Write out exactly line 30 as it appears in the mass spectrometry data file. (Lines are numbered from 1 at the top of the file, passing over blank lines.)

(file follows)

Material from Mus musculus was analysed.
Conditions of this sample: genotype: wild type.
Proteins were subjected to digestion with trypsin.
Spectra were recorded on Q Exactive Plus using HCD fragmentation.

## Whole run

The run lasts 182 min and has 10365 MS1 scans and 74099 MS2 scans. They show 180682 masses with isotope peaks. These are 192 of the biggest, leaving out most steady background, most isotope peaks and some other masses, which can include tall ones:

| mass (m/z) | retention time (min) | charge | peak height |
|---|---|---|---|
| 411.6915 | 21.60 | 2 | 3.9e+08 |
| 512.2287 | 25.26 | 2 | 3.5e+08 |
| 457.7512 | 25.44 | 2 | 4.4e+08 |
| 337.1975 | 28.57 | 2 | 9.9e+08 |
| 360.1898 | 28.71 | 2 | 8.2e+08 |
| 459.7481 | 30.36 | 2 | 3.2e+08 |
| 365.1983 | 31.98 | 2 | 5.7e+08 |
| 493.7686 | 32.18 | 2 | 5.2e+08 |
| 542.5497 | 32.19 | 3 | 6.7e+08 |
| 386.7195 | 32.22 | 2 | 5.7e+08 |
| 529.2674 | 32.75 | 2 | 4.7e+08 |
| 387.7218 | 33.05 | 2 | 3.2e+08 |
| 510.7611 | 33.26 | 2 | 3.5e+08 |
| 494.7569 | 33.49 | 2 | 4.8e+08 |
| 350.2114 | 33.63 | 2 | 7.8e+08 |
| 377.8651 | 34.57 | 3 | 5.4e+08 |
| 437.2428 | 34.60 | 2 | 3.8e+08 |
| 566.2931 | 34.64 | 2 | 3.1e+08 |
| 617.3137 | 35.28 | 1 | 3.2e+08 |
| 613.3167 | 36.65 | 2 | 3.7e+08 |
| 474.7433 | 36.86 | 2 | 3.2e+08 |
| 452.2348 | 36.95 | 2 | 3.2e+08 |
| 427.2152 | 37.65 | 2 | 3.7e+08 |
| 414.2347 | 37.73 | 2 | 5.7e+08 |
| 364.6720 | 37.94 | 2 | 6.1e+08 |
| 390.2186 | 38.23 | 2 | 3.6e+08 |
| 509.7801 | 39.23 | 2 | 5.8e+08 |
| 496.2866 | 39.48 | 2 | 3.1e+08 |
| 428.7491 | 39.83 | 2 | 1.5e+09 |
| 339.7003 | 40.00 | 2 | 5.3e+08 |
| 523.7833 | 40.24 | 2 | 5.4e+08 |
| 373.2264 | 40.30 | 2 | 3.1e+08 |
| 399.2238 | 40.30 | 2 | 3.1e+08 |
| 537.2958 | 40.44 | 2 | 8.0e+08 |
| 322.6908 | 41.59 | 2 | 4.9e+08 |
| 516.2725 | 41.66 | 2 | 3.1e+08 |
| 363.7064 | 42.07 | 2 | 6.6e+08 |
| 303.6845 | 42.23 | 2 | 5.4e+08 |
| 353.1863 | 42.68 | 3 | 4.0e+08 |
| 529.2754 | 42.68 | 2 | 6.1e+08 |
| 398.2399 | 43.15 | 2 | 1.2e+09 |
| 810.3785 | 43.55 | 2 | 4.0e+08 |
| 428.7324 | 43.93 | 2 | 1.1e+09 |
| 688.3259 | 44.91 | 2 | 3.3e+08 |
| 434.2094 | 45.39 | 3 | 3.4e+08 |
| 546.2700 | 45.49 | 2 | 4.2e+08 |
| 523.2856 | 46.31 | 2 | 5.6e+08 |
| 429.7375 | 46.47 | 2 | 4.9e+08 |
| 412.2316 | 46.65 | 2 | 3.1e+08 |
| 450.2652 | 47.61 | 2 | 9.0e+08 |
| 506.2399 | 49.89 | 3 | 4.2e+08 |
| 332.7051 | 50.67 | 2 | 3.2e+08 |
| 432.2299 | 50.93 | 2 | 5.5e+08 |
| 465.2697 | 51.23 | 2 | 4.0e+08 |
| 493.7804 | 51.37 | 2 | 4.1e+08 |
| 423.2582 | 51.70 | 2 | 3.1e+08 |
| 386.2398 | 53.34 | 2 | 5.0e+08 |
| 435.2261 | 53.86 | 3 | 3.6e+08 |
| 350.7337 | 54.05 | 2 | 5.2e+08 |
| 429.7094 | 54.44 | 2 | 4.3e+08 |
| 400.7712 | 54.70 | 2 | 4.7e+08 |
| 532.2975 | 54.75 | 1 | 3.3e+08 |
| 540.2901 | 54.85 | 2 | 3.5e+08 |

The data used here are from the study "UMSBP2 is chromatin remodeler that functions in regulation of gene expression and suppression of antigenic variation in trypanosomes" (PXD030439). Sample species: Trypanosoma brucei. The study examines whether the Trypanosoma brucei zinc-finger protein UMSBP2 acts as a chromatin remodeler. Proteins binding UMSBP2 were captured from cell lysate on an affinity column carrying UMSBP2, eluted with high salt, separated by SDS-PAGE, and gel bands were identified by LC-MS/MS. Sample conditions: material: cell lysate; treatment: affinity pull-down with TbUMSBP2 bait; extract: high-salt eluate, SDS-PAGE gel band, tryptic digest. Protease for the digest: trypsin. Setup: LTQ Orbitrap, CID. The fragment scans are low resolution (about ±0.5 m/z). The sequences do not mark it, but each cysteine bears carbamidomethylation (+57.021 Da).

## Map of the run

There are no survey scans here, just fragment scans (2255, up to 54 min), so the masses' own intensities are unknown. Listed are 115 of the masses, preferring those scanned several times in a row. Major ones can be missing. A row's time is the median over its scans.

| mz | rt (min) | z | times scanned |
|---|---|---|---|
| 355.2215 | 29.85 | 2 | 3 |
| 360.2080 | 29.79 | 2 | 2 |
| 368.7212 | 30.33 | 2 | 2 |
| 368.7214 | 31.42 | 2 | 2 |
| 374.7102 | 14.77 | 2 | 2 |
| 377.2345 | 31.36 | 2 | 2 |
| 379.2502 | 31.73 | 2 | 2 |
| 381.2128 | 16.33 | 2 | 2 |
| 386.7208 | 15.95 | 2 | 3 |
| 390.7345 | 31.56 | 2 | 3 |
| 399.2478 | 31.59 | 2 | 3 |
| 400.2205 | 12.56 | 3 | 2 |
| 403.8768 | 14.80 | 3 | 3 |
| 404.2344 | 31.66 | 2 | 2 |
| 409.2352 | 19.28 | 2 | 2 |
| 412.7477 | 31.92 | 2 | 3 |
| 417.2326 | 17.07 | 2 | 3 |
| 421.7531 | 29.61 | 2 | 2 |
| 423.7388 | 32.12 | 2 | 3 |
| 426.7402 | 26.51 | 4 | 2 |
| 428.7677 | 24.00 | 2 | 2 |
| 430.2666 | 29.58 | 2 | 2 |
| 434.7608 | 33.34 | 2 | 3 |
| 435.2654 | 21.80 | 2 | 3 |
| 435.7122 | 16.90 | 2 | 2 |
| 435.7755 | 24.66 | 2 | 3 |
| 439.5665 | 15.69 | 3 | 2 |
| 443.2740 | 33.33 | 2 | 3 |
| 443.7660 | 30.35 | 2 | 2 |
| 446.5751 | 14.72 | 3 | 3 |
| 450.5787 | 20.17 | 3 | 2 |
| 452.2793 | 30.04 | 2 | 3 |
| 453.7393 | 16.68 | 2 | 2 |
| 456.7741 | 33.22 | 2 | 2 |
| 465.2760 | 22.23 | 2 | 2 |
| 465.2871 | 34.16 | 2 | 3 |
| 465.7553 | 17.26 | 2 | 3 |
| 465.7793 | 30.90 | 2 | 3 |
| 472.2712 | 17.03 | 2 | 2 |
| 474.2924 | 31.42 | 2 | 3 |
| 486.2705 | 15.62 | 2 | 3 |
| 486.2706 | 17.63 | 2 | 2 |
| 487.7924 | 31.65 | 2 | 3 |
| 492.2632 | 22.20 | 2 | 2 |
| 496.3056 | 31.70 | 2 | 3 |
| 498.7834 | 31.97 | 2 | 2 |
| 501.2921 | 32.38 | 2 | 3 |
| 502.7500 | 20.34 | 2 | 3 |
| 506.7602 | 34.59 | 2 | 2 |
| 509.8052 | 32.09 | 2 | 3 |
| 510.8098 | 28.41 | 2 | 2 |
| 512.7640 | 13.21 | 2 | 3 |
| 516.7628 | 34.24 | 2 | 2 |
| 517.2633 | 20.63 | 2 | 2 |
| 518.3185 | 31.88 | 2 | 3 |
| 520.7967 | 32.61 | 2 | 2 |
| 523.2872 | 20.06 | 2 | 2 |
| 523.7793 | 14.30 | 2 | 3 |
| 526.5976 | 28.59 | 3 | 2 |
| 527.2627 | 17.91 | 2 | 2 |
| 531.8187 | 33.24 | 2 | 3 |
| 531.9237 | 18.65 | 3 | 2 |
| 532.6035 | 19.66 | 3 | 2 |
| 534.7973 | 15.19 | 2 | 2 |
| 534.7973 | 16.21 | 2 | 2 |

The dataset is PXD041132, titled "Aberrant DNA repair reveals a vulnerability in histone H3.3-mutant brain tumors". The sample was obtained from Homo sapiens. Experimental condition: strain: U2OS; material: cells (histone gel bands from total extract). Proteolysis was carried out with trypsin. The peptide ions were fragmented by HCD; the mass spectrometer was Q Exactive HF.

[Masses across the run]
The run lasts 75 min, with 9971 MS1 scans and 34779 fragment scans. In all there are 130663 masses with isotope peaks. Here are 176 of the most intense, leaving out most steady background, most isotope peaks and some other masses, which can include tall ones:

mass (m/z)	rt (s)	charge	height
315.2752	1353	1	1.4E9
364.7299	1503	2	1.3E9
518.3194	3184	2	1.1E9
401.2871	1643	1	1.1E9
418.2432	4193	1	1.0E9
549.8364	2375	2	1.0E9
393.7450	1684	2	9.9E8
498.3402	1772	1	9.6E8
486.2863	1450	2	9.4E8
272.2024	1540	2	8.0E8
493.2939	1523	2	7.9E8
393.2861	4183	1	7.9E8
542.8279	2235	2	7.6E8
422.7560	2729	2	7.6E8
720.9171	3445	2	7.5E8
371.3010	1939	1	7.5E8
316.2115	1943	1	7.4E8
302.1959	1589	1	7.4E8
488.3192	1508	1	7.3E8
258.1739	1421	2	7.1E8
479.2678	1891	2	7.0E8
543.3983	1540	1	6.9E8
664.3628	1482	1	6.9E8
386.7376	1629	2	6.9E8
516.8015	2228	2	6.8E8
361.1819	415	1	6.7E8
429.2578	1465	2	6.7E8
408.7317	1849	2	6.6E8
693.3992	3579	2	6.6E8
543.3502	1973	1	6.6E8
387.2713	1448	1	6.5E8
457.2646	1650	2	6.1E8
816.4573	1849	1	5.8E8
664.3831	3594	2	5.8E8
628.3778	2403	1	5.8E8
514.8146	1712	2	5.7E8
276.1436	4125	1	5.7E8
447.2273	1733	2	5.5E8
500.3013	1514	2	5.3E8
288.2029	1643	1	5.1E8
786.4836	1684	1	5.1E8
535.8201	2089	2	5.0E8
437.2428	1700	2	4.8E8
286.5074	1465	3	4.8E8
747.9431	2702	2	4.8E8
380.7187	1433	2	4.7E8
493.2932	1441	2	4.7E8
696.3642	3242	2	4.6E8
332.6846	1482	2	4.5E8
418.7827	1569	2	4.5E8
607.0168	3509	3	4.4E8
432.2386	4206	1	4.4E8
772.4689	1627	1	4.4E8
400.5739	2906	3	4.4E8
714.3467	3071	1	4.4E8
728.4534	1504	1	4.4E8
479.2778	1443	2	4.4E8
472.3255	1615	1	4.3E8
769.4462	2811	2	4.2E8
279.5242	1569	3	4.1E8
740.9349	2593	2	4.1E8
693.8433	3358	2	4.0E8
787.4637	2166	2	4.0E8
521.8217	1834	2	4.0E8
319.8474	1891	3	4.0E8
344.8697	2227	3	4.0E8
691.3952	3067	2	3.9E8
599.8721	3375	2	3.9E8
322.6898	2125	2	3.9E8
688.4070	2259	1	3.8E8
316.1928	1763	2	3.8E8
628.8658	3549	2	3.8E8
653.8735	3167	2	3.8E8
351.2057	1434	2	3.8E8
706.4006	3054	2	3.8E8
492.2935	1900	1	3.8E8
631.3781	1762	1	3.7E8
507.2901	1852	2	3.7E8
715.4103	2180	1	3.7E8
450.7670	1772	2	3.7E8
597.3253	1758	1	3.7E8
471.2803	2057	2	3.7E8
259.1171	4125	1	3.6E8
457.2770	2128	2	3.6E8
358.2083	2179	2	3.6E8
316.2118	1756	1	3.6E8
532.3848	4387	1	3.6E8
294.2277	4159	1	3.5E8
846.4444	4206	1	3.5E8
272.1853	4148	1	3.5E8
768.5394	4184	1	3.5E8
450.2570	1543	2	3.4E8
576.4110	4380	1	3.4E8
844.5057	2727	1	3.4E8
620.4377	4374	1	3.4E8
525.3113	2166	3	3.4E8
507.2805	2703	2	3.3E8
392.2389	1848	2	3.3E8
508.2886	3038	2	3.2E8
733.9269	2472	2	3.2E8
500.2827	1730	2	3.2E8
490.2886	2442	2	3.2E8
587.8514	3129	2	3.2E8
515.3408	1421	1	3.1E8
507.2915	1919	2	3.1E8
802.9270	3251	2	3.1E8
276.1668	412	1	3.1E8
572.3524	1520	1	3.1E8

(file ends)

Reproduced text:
| 452.2348 | 36.95 | 2 | 3.2e+08 |